The amounts written in the recipe card below are perfect for a litre (~34 fl. oz) glass jar. If you are using, for example, two smaller jars, or just want to make pickles from a different amount of cucumbers, here is how to easily calculate everything.

Glass jars come in different shapes and sizes, so the amount of water needed can vary. The exact ratio of water to cucumbers is less important in this recipe. The only important thing is to keep the salt concentration as close to 3% as possible. 

An easy way to do it would be to put a glass jar onto a scale, tare the scale to zero and fill it with cucumbers and water. Measure the weight of cucumbers and water together and multiply by 0,03 to get the weight of salt that you need (it will not be exactly 3%, but it will be close enough). 

Add that salt to the jar, close the jar with a lid and gently shake or turn upside down until the salt dissolves. 

This is an easy method to prevent any miscalculations related to the amount of brine needed to fill the jar.

Yield: 1 liter jar (34 fl. oz)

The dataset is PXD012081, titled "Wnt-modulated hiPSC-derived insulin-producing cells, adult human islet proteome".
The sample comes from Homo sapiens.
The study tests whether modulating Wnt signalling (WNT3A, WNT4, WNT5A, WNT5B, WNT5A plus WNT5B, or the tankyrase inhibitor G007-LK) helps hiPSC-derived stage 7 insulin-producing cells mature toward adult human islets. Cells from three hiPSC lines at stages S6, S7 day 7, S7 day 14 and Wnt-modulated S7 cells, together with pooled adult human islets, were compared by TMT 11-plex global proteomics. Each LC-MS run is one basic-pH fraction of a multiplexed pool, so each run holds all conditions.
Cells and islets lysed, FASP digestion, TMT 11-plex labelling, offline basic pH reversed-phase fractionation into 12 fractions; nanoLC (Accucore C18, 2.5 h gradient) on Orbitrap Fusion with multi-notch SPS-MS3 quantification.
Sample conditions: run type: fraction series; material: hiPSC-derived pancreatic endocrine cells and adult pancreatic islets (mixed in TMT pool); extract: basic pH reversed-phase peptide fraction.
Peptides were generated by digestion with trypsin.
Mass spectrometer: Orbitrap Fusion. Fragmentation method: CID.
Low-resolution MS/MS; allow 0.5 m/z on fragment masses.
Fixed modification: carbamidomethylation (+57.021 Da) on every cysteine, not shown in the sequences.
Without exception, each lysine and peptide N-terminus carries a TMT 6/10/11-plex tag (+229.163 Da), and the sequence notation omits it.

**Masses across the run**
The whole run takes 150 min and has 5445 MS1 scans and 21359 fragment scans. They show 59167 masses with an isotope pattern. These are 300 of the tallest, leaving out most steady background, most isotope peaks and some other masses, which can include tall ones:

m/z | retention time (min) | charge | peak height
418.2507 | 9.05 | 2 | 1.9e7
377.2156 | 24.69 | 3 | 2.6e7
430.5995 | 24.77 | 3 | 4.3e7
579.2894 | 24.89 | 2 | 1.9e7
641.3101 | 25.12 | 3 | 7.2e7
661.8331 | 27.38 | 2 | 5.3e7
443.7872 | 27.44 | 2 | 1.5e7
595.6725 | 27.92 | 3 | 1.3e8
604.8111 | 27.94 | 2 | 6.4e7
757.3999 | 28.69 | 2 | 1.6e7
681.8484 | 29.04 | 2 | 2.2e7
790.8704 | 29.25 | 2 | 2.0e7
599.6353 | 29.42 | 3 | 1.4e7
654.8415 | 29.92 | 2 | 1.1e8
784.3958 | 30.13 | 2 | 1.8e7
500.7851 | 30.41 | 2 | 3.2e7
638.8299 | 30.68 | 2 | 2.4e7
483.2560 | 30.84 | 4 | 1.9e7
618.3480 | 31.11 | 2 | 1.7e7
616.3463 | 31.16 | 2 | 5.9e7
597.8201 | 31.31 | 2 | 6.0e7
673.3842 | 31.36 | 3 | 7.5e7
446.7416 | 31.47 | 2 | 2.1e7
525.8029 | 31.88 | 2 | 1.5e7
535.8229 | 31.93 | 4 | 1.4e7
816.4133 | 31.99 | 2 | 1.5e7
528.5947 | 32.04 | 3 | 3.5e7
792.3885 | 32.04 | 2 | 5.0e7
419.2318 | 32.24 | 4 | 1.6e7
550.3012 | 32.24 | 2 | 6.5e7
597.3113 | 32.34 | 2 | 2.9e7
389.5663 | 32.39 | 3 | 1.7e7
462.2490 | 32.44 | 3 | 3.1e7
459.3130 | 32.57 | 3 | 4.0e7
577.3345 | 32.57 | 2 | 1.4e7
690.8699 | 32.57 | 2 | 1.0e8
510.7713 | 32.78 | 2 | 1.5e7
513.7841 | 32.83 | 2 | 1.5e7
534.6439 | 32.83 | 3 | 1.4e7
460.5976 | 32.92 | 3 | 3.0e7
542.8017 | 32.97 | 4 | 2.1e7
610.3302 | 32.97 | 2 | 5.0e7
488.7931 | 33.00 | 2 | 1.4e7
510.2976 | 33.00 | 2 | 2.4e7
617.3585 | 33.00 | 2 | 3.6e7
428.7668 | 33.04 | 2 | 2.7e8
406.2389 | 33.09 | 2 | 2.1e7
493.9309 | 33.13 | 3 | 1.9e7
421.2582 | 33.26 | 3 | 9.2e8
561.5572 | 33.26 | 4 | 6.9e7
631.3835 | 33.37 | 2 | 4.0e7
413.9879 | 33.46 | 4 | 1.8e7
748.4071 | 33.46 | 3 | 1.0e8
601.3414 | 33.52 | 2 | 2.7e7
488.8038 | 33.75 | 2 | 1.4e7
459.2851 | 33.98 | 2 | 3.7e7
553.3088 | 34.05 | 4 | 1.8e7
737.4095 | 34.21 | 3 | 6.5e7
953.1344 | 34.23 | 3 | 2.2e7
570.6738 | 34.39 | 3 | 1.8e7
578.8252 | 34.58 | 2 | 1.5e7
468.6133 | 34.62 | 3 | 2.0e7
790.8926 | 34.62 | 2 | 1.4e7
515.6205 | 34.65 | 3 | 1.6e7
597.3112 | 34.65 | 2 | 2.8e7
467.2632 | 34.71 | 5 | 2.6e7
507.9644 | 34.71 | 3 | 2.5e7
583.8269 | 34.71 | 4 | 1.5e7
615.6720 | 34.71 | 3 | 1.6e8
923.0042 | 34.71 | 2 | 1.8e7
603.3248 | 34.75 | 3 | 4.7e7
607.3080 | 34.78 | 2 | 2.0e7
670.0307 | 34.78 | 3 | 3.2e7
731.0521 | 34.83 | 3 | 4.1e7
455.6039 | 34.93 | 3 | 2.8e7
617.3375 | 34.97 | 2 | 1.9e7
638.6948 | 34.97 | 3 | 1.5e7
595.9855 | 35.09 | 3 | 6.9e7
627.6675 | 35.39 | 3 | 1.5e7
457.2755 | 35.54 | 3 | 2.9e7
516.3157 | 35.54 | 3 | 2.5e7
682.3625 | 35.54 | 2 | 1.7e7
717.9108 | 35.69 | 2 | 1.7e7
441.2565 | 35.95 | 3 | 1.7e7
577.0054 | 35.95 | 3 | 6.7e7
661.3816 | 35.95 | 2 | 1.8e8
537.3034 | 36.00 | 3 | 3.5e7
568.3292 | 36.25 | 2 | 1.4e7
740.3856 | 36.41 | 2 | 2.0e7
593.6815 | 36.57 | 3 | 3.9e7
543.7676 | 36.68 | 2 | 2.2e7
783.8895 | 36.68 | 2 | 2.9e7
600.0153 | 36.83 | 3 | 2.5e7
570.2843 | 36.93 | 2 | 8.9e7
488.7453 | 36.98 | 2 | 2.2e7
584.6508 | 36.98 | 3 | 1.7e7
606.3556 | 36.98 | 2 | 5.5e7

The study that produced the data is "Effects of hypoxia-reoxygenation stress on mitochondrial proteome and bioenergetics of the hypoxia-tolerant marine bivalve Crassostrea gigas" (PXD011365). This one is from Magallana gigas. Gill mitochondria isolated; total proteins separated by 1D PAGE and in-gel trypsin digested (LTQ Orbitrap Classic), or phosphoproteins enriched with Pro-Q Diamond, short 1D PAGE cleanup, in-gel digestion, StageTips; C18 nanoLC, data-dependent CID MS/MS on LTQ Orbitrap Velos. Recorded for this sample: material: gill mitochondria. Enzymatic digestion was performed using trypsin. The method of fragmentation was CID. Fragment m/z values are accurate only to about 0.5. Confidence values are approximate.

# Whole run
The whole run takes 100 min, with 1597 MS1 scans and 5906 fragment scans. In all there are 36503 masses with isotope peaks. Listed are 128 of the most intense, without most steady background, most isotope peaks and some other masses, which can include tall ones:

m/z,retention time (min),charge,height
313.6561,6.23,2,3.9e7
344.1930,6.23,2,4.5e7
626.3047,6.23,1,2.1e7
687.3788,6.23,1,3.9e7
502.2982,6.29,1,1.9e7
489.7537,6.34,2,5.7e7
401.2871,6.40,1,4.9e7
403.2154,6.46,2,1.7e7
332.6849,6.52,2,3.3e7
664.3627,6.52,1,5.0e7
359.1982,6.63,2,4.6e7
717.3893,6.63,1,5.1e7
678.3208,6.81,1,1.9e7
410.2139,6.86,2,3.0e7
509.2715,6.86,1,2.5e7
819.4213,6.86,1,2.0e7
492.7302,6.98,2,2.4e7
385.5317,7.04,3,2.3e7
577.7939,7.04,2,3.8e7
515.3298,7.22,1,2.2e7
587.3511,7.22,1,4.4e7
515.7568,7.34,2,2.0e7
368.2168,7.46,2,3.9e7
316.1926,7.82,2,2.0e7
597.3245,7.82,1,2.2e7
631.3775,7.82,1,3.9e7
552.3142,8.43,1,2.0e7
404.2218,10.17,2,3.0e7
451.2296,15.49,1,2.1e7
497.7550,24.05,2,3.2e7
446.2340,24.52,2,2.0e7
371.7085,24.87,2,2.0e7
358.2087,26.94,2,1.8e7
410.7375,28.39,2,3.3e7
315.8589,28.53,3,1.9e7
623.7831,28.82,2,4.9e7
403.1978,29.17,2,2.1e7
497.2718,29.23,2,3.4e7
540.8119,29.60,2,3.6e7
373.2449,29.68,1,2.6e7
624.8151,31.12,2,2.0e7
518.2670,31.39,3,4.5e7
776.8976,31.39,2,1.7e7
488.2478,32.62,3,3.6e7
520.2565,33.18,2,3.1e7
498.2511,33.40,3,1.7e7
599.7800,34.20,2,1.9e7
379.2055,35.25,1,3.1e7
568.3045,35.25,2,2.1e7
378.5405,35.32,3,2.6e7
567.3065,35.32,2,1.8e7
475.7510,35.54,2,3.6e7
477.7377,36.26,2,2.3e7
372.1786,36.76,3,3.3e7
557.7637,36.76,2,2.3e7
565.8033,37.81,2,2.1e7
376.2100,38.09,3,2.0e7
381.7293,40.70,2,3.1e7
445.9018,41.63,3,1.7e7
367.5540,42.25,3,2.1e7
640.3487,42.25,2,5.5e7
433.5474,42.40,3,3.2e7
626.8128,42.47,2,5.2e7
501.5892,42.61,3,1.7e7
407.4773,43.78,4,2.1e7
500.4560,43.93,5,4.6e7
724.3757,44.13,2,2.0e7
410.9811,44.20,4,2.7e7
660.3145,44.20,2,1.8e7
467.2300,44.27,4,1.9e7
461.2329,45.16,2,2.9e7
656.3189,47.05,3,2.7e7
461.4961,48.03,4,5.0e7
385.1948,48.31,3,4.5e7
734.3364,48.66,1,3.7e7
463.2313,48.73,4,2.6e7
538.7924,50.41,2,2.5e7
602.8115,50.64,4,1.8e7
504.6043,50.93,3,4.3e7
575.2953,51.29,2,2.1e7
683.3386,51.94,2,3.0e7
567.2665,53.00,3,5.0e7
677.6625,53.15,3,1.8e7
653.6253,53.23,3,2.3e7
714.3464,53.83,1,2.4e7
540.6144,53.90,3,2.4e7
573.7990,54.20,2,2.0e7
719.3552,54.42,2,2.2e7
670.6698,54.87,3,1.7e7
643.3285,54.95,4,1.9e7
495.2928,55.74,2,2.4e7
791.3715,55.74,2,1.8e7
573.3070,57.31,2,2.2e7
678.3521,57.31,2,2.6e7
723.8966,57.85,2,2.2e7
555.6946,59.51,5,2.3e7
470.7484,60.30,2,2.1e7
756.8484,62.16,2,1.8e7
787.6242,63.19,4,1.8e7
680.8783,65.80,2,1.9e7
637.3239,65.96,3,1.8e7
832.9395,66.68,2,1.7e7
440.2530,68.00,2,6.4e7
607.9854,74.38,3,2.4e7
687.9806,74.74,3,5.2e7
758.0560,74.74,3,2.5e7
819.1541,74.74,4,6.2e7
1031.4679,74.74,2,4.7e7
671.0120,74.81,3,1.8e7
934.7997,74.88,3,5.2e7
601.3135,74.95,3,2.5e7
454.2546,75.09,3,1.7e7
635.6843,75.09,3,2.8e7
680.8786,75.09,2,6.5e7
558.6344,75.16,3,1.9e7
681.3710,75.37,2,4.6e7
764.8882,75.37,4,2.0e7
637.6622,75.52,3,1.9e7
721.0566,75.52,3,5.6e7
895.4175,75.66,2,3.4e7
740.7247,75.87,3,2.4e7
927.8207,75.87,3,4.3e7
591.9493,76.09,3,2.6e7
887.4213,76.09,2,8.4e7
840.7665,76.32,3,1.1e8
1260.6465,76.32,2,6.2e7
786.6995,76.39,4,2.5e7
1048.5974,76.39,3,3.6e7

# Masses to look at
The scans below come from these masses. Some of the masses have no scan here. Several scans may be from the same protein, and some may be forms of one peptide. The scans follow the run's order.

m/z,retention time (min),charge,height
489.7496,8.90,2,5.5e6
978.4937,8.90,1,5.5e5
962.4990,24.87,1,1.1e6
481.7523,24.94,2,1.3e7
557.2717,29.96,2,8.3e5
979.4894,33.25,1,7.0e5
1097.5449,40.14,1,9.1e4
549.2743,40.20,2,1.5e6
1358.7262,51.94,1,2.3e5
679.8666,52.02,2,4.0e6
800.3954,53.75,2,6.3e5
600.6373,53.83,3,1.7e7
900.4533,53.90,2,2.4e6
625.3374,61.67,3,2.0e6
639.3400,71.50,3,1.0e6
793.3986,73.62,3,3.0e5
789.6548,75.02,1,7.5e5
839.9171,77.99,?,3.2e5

Fermented Cucumbers

Fermented cucumbers

Learn how to make super tasty and crispy lacto-fermented cucumber pickles with this easy salt-brine fermentation recipe.

Prep Time 20 minutes
Additional Time 10 days
Total Time 10 days 20 minutes


  • 500 g fresh pickling cucumbers
  • 400 g water
  • 28 g Himalayan salt
  • Fresh herbs or spices (optional) - dill, bay, black pepper


  1. Sterilise the glass jar for pickling.
  2. Wash the cucumbers with water to remove the leftover soil.
  3. Remove the ends to ensure you get rid of the enzymes that could cause them to soften during fermentation. This ensures you get crispy pickles.
  4. Slice the cucumbers into fourths lengthwise.
  5. Fill the jar with cucumber slices. The jar’s width should be completely filled up, but the cucumbers should be able to get in without forcing and squishing them.
  6. Add the spices to the jar. I normally use fresh dill, bay leaves and black peppercorns.
  7. Make the brine by dissolving the salt in the water. Alternatively, fill the jar with water and cucumbers on a tared scale and add the salt last so as to prevent making too much or too little brine (read more in the notes below).
  8. Put a fermentation weight or a small jar on top to keep the cucumbers submerged throughout the whole fermentation.
  9. Close the jar with a lid.
  10. Let the cucumbers ferment for 10-14 days, or until they smell and taste pleasantly sour and pickled.
  11. When you are happy with the taste, transfer the jar to the fridge to slow down the fermentation.


  • Sterilising jars before pickling helps you prevent any mould growth during the fermentation.
  • Instead of pickling cucumbers, you can use English cucumbers and cocktail cucumbers. Read more about choosing the best cucumbers in the text above.